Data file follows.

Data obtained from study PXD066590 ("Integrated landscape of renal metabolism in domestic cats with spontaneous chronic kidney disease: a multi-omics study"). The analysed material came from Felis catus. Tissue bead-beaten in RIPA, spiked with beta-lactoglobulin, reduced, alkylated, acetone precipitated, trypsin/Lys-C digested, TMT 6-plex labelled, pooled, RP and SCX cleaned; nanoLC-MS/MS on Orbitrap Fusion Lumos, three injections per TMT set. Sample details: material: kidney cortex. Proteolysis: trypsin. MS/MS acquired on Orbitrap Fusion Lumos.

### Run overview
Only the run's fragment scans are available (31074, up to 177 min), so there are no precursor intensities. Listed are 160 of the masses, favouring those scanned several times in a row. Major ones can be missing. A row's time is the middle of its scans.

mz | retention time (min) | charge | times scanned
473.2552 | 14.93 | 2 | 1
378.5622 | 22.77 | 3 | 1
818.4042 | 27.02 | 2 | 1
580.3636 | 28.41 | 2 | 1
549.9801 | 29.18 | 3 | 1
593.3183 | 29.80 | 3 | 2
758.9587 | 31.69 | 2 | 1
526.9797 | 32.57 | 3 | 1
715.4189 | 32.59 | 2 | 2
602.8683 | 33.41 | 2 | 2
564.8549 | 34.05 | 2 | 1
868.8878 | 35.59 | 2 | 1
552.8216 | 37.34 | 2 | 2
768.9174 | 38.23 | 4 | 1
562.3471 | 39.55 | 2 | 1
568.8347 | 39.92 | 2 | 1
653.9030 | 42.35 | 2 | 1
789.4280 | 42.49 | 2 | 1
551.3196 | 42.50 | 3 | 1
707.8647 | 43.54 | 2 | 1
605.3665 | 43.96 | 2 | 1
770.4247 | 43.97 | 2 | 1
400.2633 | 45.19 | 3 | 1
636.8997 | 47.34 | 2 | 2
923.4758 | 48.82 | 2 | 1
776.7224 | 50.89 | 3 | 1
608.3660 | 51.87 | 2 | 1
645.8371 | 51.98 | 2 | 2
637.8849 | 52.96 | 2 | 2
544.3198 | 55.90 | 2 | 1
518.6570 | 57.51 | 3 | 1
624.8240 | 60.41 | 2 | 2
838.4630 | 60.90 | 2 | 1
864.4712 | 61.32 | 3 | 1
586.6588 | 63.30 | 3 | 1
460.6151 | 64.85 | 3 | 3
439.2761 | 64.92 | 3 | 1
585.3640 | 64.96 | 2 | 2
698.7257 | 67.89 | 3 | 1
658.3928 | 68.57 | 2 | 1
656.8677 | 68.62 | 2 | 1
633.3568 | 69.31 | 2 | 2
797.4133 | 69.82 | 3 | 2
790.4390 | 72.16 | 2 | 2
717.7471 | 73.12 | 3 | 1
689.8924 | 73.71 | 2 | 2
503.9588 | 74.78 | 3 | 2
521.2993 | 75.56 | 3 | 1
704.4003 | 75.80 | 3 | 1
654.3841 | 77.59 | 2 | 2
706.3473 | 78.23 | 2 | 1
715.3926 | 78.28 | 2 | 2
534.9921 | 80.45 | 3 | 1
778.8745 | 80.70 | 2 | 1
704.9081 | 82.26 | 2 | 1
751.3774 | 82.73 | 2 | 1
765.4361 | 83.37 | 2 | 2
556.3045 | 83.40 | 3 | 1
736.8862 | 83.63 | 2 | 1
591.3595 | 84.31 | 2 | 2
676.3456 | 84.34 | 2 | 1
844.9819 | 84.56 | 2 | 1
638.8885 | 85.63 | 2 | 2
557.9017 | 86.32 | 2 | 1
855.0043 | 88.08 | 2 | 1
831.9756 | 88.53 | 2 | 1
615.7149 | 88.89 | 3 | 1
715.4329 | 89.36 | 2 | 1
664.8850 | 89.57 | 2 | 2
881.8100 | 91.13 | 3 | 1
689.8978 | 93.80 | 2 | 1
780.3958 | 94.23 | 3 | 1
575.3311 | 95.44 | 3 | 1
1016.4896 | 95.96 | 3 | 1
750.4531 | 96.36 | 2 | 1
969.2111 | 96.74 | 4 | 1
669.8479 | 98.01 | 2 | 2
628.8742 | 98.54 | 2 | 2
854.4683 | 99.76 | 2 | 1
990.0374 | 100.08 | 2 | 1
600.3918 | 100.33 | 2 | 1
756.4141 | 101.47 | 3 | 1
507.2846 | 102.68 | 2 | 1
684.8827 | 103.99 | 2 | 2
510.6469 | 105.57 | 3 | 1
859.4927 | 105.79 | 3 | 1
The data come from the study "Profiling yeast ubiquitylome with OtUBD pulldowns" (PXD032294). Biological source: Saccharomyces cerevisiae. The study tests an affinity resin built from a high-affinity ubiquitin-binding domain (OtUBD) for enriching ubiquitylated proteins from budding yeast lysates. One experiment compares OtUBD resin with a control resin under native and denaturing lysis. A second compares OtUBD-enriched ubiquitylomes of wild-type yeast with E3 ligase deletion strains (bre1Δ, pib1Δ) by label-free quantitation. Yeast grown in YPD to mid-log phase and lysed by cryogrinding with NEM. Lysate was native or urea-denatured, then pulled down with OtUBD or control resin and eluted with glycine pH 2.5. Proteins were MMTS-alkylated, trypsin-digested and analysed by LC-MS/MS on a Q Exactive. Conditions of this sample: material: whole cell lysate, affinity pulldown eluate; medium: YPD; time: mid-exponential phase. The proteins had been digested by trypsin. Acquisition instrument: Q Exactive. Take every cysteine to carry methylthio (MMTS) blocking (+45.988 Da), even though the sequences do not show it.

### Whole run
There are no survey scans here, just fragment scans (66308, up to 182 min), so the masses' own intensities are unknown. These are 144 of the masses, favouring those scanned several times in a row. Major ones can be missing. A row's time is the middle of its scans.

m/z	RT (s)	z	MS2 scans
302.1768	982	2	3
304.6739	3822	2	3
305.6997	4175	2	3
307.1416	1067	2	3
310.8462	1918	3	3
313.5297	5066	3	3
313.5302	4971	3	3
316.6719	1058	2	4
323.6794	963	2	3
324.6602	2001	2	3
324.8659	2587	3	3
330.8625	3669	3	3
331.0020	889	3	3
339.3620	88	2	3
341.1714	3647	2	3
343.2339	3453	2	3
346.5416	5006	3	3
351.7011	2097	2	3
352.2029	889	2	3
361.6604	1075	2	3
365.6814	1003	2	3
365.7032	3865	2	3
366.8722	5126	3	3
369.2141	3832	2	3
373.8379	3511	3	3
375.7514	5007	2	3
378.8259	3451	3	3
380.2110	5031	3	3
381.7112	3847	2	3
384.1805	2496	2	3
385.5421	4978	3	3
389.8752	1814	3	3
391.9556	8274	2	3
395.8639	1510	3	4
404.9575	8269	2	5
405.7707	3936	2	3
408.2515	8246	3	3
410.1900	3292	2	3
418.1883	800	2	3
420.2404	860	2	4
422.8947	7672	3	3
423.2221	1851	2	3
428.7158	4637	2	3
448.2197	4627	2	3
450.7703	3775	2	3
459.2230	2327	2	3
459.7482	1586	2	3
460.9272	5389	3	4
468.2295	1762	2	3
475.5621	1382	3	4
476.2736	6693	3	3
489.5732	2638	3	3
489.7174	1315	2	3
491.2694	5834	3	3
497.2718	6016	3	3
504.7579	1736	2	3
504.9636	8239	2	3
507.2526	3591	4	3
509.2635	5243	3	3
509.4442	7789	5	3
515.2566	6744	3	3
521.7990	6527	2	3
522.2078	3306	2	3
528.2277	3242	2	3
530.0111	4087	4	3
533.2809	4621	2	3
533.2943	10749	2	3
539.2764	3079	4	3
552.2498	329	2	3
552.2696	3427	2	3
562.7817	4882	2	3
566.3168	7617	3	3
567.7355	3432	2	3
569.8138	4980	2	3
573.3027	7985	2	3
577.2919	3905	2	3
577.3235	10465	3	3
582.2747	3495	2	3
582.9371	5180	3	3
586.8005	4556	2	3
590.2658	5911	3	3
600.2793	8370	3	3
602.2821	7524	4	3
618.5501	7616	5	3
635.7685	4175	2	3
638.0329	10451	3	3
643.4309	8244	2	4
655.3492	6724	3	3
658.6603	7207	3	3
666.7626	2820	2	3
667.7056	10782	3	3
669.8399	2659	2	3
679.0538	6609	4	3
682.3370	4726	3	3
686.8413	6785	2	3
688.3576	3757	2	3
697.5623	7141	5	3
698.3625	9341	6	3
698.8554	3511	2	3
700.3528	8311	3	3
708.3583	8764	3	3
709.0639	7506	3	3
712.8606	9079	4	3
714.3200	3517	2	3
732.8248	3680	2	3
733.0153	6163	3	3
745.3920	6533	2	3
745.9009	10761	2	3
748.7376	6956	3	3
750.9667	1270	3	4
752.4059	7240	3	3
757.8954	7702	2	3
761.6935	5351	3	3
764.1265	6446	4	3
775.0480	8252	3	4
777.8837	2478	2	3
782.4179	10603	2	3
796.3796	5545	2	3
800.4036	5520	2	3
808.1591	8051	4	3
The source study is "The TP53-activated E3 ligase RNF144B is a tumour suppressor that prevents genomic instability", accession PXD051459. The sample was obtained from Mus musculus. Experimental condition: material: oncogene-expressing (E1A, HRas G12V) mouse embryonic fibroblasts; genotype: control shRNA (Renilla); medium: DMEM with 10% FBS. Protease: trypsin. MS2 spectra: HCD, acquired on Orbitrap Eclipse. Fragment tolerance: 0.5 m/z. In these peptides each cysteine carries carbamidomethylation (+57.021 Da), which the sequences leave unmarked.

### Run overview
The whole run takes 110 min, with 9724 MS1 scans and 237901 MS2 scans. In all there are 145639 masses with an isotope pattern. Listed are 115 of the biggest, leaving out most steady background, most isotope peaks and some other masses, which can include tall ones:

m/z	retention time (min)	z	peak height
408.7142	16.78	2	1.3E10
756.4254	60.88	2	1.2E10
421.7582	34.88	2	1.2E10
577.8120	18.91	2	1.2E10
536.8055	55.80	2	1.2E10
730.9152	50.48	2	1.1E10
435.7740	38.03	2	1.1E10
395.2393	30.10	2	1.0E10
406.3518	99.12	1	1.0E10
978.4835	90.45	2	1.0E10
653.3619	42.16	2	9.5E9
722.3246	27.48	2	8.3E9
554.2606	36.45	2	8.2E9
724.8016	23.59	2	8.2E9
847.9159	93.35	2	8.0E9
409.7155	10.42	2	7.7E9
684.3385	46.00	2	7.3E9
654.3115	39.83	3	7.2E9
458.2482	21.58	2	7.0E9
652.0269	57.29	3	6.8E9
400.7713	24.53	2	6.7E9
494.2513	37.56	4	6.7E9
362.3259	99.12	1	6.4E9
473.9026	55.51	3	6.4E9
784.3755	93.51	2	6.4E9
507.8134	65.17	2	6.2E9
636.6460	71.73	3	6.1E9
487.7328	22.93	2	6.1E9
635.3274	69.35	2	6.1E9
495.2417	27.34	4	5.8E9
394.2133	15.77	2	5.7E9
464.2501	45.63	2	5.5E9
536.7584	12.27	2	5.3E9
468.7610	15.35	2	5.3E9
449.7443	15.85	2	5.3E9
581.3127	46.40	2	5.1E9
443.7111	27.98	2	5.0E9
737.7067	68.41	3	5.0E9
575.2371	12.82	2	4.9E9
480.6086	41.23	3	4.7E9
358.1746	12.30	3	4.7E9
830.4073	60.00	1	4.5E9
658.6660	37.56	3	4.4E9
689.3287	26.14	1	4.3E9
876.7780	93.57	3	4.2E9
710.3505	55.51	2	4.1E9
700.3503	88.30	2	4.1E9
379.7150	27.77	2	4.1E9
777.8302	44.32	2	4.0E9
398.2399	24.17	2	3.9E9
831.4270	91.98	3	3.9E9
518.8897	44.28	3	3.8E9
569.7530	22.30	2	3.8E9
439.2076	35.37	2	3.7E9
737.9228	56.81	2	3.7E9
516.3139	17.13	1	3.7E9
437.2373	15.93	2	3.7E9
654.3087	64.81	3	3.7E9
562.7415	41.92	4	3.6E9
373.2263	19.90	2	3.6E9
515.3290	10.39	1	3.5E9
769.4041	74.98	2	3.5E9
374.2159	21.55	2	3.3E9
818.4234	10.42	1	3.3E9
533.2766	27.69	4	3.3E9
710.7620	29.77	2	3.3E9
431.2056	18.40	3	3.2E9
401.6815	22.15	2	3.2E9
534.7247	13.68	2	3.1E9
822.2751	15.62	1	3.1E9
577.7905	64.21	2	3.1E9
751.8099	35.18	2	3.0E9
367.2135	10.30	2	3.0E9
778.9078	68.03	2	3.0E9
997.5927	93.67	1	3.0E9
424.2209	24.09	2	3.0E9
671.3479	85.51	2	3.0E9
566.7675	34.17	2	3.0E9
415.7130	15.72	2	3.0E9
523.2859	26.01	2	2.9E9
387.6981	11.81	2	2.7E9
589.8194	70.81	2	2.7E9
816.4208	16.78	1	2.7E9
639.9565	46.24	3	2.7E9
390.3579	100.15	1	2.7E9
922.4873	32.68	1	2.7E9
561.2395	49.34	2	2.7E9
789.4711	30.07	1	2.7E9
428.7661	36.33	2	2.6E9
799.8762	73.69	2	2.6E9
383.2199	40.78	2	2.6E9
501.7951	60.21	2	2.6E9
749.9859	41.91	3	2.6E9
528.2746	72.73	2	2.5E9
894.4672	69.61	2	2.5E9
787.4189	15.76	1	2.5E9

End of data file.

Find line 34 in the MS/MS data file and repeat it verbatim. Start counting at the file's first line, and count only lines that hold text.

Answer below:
544.3198 | 55.90 | 2 | 1